Transcript of hearing:
Transcript of 1998 remarks:

   Feds Say Fidel Is Hacker Threat
   by Declan McCullagh ([EMAIL PROTECTED])
   2:00 a.m. Feb. 9, 2001 PST
   WASHINGTON -- These must be jittery times for anyone in the military
   who uses the Internet.
   Not only do they have to guard against Love Bug worms and security
   holes in Microsoft Outlook -- now they've got to worry about Fidel
   Castro hacking into their computers.
   Admiral Tom Wilson, head of the Defense Intelligence Agency, says the
   74-year-old communist dictator may be preparing a cyberattack against
   the United States.
   Wilson told the Senate Intelligence Committee during a public hearing
   Wednesday that Castro's armed forces could initiate an "information
   warfare or computer network attack" that could "disrupt our military."
   The panel later went into closed session to discuss classified
   Sen. Ron Wyden (D-Ore.) asked in response: "And you would say that
   there is a real threat that they might go that route?"
   Replied Wilson: "There's certainly the potential for them to employ
   those kind of tactics against our modern and superior military."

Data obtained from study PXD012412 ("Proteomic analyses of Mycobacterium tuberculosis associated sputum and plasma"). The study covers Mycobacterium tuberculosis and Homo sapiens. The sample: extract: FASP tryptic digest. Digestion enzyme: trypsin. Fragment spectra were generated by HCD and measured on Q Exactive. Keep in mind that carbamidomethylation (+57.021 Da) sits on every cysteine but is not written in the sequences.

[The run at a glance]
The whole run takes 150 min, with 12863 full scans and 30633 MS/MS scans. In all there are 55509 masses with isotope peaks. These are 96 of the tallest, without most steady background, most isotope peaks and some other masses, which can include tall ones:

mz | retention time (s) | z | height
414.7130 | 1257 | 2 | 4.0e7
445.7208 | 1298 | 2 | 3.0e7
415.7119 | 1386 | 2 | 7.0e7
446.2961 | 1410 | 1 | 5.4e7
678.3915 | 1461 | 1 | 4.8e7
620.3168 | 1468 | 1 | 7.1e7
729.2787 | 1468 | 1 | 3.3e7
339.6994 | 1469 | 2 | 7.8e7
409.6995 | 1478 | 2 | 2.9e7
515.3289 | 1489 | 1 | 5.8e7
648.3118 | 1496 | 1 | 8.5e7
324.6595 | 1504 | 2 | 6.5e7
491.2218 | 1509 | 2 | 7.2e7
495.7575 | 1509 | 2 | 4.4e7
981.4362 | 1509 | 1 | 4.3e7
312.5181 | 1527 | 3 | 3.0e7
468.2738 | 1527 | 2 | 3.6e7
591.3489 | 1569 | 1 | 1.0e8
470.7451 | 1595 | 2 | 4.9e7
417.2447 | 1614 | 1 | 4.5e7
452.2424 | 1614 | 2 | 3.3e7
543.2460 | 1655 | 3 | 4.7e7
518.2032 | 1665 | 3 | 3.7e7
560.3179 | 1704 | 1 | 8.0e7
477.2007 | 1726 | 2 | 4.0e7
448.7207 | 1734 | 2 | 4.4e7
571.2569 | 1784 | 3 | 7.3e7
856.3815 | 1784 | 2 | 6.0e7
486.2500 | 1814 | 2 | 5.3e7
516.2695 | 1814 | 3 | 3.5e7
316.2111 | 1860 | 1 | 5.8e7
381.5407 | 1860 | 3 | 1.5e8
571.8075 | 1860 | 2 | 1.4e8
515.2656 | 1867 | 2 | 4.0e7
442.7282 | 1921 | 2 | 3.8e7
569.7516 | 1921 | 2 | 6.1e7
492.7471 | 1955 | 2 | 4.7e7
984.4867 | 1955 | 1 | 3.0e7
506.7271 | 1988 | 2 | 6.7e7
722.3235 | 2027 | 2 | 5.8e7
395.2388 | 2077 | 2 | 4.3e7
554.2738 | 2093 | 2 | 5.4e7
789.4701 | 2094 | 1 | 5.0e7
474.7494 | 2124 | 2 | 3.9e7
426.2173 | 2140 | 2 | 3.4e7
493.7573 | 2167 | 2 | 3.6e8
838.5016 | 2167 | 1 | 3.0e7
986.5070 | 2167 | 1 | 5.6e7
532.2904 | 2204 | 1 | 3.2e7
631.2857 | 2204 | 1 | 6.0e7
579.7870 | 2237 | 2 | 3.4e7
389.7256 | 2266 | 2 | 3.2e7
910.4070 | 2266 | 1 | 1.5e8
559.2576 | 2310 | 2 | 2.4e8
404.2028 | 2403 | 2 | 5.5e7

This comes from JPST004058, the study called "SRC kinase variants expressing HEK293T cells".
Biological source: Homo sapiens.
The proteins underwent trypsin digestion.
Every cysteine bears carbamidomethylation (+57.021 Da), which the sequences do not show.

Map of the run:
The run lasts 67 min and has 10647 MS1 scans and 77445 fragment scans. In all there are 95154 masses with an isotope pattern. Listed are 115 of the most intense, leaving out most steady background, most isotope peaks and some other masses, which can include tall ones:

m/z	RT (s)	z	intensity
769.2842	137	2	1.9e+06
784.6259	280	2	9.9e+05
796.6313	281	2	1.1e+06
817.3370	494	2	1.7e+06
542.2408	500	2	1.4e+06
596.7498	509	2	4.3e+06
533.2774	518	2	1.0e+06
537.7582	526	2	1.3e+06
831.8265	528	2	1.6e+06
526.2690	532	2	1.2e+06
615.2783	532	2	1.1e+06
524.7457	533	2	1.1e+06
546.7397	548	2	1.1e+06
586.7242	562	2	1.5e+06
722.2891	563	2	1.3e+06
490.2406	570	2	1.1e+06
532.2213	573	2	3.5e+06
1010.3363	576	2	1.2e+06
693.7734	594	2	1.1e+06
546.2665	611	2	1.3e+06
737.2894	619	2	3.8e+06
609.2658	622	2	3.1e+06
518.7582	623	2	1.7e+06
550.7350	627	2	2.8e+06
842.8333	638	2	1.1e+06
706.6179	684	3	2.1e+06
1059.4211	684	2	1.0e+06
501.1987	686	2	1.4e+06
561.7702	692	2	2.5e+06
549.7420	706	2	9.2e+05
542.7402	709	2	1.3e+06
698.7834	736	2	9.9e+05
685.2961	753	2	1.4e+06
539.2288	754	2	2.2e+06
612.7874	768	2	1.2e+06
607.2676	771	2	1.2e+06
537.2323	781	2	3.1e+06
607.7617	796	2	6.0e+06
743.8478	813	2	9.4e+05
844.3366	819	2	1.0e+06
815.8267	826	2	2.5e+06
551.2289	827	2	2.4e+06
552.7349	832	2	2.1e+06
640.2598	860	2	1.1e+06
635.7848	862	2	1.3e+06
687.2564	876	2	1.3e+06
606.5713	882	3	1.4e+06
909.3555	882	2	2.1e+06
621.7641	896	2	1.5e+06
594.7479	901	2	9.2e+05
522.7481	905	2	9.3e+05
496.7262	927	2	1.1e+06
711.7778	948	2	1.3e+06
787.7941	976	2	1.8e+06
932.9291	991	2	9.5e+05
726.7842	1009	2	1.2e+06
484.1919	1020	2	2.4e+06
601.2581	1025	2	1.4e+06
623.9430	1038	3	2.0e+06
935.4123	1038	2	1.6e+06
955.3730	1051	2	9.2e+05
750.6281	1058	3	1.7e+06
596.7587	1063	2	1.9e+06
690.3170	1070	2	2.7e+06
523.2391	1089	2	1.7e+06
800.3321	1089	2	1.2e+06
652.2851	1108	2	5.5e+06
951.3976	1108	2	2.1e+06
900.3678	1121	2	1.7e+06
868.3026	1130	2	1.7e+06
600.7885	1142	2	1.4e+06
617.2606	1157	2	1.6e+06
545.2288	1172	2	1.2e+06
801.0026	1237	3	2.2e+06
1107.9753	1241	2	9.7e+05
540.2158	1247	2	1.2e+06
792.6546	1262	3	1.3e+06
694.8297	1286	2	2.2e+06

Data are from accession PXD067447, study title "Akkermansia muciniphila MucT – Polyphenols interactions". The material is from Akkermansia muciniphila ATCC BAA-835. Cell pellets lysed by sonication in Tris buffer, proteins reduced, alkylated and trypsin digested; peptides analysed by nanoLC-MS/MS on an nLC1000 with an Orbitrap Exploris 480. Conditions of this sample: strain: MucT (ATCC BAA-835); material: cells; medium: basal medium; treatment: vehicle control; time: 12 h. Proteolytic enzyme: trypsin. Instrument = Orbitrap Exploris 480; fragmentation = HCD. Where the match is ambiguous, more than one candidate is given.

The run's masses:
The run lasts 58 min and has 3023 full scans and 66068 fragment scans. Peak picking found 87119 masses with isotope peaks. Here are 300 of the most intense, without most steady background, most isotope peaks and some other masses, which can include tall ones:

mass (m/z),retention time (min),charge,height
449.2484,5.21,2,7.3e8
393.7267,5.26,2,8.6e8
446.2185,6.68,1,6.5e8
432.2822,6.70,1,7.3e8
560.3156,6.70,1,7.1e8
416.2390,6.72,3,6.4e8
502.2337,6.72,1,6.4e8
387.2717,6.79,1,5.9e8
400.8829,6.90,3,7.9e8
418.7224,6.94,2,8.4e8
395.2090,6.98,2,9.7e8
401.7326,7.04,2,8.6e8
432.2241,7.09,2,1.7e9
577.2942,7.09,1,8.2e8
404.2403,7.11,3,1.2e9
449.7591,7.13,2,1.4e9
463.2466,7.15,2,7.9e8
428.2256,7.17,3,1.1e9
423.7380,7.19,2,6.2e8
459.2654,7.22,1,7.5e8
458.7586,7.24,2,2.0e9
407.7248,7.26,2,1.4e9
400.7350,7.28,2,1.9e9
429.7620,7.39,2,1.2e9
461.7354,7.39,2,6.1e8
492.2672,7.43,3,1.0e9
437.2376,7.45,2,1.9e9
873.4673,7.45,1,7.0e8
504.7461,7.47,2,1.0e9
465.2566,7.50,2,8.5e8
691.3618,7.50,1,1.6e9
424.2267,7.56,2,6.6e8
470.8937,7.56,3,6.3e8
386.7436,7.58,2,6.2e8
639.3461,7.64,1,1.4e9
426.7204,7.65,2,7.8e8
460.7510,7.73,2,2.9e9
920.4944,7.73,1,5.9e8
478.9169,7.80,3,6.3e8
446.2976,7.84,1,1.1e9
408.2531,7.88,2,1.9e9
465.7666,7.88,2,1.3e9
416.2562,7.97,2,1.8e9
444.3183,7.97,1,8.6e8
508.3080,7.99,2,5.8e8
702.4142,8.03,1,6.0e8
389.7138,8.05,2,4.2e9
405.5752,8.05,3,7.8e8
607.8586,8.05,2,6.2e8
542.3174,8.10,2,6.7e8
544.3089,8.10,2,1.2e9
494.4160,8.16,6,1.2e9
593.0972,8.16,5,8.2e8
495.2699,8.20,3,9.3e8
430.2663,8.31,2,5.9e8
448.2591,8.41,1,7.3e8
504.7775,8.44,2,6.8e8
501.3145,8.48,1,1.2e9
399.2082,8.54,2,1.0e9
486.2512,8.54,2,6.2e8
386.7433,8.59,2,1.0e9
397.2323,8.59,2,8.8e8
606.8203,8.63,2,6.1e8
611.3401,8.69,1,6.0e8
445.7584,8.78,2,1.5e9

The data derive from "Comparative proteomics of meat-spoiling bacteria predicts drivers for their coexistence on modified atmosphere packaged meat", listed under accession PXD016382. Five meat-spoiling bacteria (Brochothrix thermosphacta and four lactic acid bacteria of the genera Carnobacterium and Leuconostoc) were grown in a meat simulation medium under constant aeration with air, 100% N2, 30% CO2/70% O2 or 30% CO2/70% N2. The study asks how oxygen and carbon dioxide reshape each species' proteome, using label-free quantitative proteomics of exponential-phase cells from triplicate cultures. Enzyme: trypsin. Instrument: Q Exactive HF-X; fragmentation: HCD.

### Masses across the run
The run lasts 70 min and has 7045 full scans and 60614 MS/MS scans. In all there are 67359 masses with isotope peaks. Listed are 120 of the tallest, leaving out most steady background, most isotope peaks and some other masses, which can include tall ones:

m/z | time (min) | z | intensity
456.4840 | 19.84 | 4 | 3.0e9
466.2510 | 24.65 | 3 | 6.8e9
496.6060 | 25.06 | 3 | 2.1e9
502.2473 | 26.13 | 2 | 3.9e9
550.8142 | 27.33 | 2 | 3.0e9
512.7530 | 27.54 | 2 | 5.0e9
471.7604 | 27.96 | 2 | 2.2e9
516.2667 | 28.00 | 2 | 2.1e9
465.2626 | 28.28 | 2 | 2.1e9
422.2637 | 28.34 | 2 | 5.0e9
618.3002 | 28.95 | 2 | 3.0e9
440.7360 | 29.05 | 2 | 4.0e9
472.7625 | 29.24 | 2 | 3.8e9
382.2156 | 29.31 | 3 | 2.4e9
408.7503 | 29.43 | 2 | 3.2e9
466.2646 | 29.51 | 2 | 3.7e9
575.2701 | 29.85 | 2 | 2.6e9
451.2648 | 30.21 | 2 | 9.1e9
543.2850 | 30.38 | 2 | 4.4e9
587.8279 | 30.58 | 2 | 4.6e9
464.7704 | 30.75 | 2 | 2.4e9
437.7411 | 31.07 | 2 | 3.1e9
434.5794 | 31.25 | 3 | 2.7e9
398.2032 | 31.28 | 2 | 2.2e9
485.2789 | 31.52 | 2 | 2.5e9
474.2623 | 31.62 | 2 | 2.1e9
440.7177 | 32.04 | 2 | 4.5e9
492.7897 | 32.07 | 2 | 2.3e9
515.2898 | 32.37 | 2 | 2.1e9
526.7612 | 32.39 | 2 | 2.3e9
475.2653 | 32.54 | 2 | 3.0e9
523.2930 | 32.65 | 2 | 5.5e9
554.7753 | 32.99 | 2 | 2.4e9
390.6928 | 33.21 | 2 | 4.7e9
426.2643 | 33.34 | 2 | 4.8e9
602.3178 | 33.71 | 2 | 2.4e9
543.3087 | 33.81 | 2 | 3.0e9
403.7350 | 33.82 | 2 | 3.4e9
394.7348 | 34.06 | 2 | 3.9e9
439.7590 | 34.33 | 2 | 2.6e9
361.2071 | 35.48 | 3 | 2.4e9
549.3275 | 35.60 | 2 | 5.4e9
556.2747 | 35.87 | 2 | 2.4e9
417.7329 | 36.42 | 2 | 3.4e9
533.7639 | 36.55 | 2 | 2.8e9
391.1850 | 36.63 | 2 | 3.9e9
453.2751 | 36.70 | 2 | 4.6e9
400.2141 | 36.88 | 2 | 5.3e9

He said that Cuba's conventional military might was lacking, but its
   intelligence operations were substantial.
   The partly classified hearing is an annual event -- and an important
   one: It represents this year's World Threat Assessment discussion.
   That's a chance for the intelligence committee to set its agenda for
   this session of Congress and hear from senior intelligence officials
   about the latest national security threats.
   In addition to the aging president of Cuba, witnesses and senators
   both cited encryption as another technology-related threat during a
   far-ranging discussion that also encompassed nuclear, biological and
   chemical weapons.
   Sen. Richard Shelby (R-Ala.), the committee's hawkish chairman, said
   that the classified hearing later in the day would "explore the
   challenges posed by, among others, the proliferation of encryption
   technology, the increasing sophistication of denial and deception
   techniques, the need to modernize and to recapitalize the National
   Security Agency, and other shortfalls in intelligence funding."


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